Last Sunday I worshipped with the Russians, at the Russian Catholic Chapel of St Nicholas. As the Russian Rite still keeps to the Julian calendar and the older method for calculating Easter, their Easter this year will be a week later than the Roman, and the Sunday just past - the 25th of January New Style (i.e. Gregorian) / 12th January Old Style (Julian) was the Sunday after the Theophany (since the Julian calendar is now thirteen days behind the Gregorian and hence the 6th of January O.S. is the 19th of January N.S.). Being the 12th of January O.S., it was also the feast of St Tatiana, martyr at Rome (see icon at the top and details at the end of a Russian Orthodox web page).
This afforded much spiritual delight: the icon of the Baptism of the Lord was exposed for veneration, and at the Little Entrance was sung the Troparion and Kontakion of the Feast, after the Troparion of the Resurrection:
At Your baptism in the Jordan, O Lord, worship of the Trinity was revealed, for the Father's voice bore witness to You, calling You His "beloved Son", and the Spirit in the form of a dove confirmed the truth of these words. O Christ God, Who appeared and enlightened the world, glory to You!You have revealed Yourself to the world today, and Your light, O Lord, has shined upon us. We recognize You and exclaim to You: "You have come and revealed Yourself, O Inaccessible Light."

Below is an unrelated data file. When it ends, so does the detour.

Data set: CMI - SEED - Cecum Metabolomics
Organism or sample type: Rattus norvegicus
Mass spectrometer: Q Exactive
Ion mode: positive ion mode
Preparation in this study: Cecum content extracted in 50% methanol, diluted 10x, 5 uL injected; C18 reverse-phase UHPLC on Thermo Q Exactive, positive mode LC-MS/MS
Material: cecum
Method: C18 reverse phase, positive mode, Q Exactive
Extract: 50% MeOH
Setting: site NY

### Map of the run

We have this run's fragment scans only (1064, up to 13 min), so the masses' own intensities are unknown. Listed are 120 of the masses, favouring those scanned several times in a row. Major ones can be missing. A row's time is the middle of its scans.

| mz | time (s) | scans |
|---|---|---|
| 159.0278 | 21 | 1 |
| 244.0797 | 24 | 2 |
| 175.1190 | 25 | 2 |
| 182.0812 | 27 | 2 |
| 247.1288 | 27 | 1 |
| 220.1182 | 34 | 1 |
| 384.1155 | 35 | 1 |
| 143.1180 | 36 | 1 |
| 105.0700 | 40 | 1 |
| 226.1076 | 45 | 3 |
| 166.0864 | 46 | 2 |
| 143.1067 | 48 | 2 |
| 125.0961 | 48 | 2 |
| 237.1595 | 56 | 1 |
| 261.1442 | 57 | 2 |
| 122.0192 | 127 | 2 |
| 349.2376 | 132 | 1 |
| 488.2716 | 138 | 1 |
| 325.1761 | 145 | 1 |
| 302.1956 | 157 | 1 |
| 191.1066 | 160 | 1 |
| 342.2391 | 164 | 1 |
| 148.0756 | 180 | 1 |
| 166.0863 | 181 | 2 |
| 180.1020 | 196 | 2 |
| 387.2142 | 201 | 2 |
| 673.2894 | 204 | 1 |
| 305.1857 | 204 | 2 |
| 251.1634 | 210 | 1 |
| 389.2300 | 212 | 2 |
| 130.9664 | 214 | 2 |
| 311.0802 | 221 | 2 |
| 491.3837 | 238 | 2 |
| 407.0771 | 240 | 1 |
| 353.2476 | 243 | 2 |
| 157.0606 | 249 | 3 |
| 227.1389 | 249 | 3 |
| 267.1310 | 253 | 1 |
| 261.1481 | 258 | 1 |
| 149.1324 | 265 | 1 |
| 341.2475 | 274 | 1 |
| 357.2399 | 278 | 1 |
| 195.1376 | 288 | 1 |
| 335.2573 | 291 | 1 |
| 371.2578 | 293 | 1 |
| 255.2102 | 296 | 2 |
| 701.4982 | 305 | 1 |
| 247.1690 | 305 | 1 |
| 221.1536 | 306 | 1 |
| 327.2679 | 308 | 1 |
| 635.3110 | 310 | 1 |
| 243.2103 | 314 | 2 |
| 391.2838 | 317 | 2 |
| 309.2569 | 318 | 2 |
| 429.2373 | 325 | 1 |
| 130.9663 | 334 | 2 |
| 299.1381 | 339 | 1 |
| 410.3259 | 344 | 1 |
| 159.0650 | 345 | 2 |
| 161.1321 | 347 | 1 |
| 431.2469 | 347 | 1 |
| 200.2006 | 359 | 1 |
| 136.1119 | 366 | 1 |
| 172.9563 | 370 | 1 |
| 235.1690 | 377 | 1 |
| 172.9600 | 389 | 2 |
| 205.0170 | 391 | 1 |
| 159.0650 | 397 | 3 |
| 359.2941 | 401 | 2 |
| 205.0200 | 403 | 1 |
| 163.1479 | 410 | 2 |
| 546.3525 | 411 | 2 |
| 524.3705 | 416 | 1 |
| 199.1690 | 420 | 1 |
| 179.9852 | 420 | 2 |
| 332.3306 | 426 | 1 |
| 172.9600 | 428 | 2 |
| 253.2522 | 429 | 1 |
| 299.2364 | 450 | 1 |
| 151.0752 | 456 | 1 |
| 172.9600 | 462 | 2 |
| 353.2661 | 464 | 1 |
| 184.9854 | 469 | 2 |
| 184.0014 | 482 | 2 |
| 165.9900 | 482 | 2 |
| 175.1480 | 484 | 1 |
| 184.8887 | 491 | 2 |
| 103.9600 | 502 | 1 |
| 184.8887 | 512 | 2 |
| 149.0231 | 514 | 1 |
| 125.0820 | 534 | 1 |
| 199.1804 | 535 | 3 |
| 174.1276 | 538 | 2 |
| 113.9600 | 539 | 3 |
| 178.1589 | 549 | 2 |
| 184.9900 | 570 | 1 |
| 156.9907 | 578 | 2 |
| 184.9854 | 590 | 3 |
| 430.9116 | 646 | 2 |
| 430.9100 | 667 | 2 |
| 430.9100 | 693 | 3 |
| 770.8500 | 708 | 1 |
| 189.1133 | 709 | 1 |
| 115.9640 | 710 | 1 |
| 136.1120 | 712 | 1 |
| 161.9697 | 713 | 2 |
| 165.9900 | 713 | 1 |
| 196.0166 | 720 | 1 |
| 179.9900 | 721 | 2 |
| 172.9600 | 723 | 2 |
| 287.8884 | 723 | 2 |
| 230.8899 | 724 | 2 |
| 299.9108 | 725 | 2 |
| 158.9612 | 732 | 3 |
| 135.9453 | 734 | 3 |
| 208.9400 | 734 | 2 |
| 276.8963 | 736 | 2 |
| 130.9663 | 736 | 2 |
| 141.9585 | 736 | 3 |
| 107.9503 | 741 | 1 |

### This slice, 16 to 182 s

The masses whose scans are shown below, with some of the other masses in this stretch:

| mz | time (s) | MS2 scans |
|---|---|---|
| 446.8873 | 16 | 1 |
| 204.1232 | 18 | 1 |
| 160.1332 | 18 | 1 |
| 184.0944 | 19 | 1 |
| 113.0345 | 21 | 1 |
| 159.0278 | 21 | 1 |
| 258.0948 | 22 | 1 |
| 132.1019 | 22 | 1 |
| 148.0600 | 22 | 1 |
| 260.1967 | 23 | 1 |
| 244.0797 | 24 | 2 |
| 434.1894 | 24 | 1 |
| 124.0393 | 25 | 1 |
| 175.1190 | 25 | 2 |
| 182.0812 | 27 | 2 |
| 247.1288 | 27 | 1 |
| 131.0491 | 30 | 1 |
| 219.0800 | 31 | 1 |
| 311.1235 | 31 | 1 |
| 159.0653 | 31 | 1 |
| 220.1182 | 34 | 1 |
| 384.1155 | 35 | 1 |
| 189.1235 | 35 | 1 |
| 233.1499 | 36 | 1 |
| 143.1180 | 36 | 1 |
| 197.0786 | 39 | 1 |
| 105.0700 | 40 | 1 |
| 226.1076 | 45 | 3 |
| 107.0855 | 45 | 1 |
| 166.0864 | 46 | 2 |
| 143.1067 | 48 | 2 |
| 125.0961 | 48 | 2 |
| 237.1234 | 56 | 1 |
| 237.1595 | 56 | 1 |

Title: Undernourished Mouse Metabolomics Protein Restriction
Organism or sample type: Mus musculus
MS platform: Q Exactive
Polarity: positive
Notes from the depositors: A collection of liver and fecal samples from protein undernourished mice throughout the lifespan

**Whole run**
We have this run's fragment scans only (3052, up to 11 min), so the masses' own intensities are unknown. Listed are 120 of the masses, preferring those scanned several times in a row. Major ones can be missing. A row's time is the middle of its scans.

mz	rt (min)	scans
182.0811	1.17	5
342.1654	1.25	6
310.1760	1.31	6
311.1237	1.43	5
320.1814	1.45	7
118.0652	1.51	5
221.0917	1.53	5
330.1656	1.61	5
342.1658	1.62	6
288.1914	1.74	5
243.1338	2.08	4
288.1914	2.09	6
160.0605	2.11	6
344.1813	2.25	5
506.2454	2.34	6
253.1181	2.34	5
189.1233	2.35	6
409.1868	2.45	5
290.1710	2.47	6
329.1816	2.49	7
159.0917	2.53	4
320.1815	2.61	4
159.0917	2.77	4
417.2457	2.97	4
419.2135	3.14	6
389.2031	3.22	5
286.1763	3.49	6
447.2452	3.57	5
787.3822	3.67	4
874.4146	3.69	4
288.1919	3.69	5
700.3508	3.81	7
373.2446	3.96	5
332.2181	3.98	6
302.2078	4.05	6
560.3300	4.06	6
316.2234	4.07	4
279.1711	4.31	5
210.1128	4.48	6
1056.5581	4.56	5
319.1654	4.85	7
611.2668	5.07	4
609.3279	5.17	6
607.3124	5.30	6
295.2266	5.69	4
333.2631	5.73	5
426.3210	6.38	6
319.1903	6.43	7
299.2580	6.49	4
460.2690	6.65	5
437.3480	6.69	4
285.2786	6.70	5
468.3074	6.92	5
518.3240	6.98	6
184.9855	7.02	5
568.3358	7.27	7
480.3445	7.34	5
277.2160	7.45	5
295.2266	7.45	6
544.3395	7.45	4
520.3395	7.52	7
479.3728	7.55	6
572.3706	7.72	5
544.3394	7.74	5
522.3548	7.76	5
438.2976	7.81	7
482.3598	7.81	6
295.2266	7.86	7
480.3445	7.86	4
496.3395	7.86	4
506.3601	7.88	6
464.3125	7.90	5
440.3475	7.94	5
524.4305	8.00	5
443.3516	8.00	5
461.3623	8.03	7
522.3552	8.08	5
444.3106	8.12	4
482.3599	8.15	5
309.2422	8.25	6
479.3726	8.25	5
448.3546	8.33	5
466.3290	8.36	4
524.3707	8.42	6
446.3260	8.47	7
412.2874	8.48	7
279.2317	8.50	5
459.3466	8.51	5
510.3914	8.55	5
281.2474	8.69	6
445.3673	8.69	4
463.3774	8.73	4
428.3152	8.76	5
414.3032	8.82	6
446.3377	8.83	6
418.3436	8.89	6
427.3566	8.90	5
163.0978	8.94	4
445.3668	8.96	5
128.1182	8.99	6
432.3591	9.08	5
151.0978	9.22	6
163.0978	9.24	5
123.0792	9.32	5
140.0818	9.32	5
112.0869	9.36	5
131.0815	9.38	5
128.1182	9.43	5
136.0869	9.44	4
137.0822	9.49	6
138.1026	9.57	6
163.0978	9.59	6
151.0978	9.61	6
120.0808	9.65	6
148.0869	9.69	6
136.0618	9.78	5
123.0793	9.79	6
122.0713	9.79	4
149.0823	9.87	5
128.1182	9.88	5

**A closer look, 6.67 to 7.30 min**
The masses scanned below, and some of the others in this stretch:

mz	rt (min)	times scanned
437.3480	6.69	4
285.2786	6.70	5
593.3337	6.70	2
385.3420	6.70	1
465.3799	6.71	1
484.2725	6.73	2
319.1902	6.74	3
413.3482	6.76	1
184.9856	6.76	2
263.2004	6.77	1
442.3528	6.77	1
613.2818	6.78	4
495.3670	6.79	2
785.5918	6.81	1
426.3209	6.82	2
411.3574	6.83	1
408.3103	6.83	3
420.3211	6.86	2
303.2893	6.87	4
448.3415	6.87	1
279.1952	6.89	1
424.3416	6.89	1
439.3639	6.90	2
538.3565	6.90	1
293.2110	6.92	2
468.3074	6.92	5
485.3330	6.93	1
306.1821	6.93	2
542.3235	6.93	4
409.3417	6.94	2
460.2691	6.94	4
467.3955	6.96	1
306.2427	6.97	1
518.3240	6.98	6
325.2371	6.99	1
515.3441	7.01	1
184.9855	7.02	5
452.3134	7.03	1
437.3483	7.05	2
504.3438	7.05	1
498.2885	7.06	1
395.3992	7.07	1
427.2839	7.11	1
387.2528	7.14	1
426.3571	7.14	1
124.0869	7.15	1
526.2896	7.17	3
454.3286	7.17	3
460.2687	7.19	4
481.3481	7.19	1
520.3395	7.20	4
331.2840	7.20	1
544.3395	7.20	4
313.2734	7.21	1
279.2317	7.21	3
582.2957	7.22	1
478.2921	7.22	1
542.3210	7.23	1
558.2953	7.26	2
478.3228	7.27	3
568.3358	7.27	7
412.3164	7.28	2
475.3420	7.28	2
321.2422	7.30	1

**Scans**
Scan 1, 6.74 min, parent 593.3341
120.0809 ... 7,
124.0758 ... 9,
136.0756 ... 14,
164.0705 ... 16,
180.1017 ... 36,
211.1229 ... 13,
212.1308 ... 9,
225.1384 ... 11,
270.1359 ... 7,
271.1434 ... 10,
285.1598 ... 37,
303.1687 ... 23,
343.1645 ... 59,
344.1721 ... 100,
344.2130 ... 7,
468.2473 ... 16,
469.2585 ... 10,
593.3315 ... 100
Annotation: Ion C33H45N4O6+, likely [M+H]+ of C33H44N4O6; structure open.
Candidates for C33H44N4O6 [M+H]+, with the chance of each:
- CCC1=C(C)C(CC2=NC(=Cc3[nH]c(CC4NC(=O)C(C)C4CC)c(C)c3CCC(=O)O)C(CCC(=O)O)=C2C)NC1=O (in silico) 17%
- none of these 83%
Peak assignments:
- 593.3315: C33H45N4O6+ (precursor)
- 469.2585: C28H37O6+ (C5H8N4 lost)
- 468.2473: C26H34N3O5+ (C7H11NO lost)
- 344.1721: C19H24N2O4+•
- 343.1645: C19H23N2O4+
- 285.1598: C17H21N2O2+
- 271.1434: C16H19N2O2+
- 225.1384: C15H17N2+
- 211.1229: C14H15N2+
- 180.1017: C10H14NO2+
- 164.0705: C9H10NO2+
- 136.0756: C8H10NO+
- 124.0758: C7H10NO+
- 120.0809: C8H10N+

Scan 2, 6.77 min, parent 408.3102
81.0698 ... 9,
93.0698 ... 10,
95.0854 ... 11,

It must be remembered that one common Eastern name for baptism is enlightenment or illumination - hence Christ shone out in the Jordan, shedding His healing rays on all men, manifesting Himself in His Epiphany.
After the service, Fr Lawrence said casually that he hadn't been sure whether it were the 32nd or the 33rd Sunday after Pentecost (as the Byzantine Rite enumerates all Sundays from one Pentecost right through until the pre-Lenten preparatory Sundays commence, there being no Advent as such, just the Nativity Fast), but that in any case the readings settled upon had been manifestly suitable! I discover now that he was joking, since there are proper readings assigned for the Sunday after the Theophany, whatever Sunday after Pentecost it be, and the proper readings were those that were chanted.
The Gospel was taken from St Matthew iv, 12-17; the Epistle, from Ephesians iv, 7-13 (part of which I read in the Roman Breviary at Matins to-day, hence my being reminded of all this Liturgy) - and I have always found rather admirable the way the reader chants the Epistle, beginning on a very low note, and gradually ascending as he goes till he finishes on a very high one...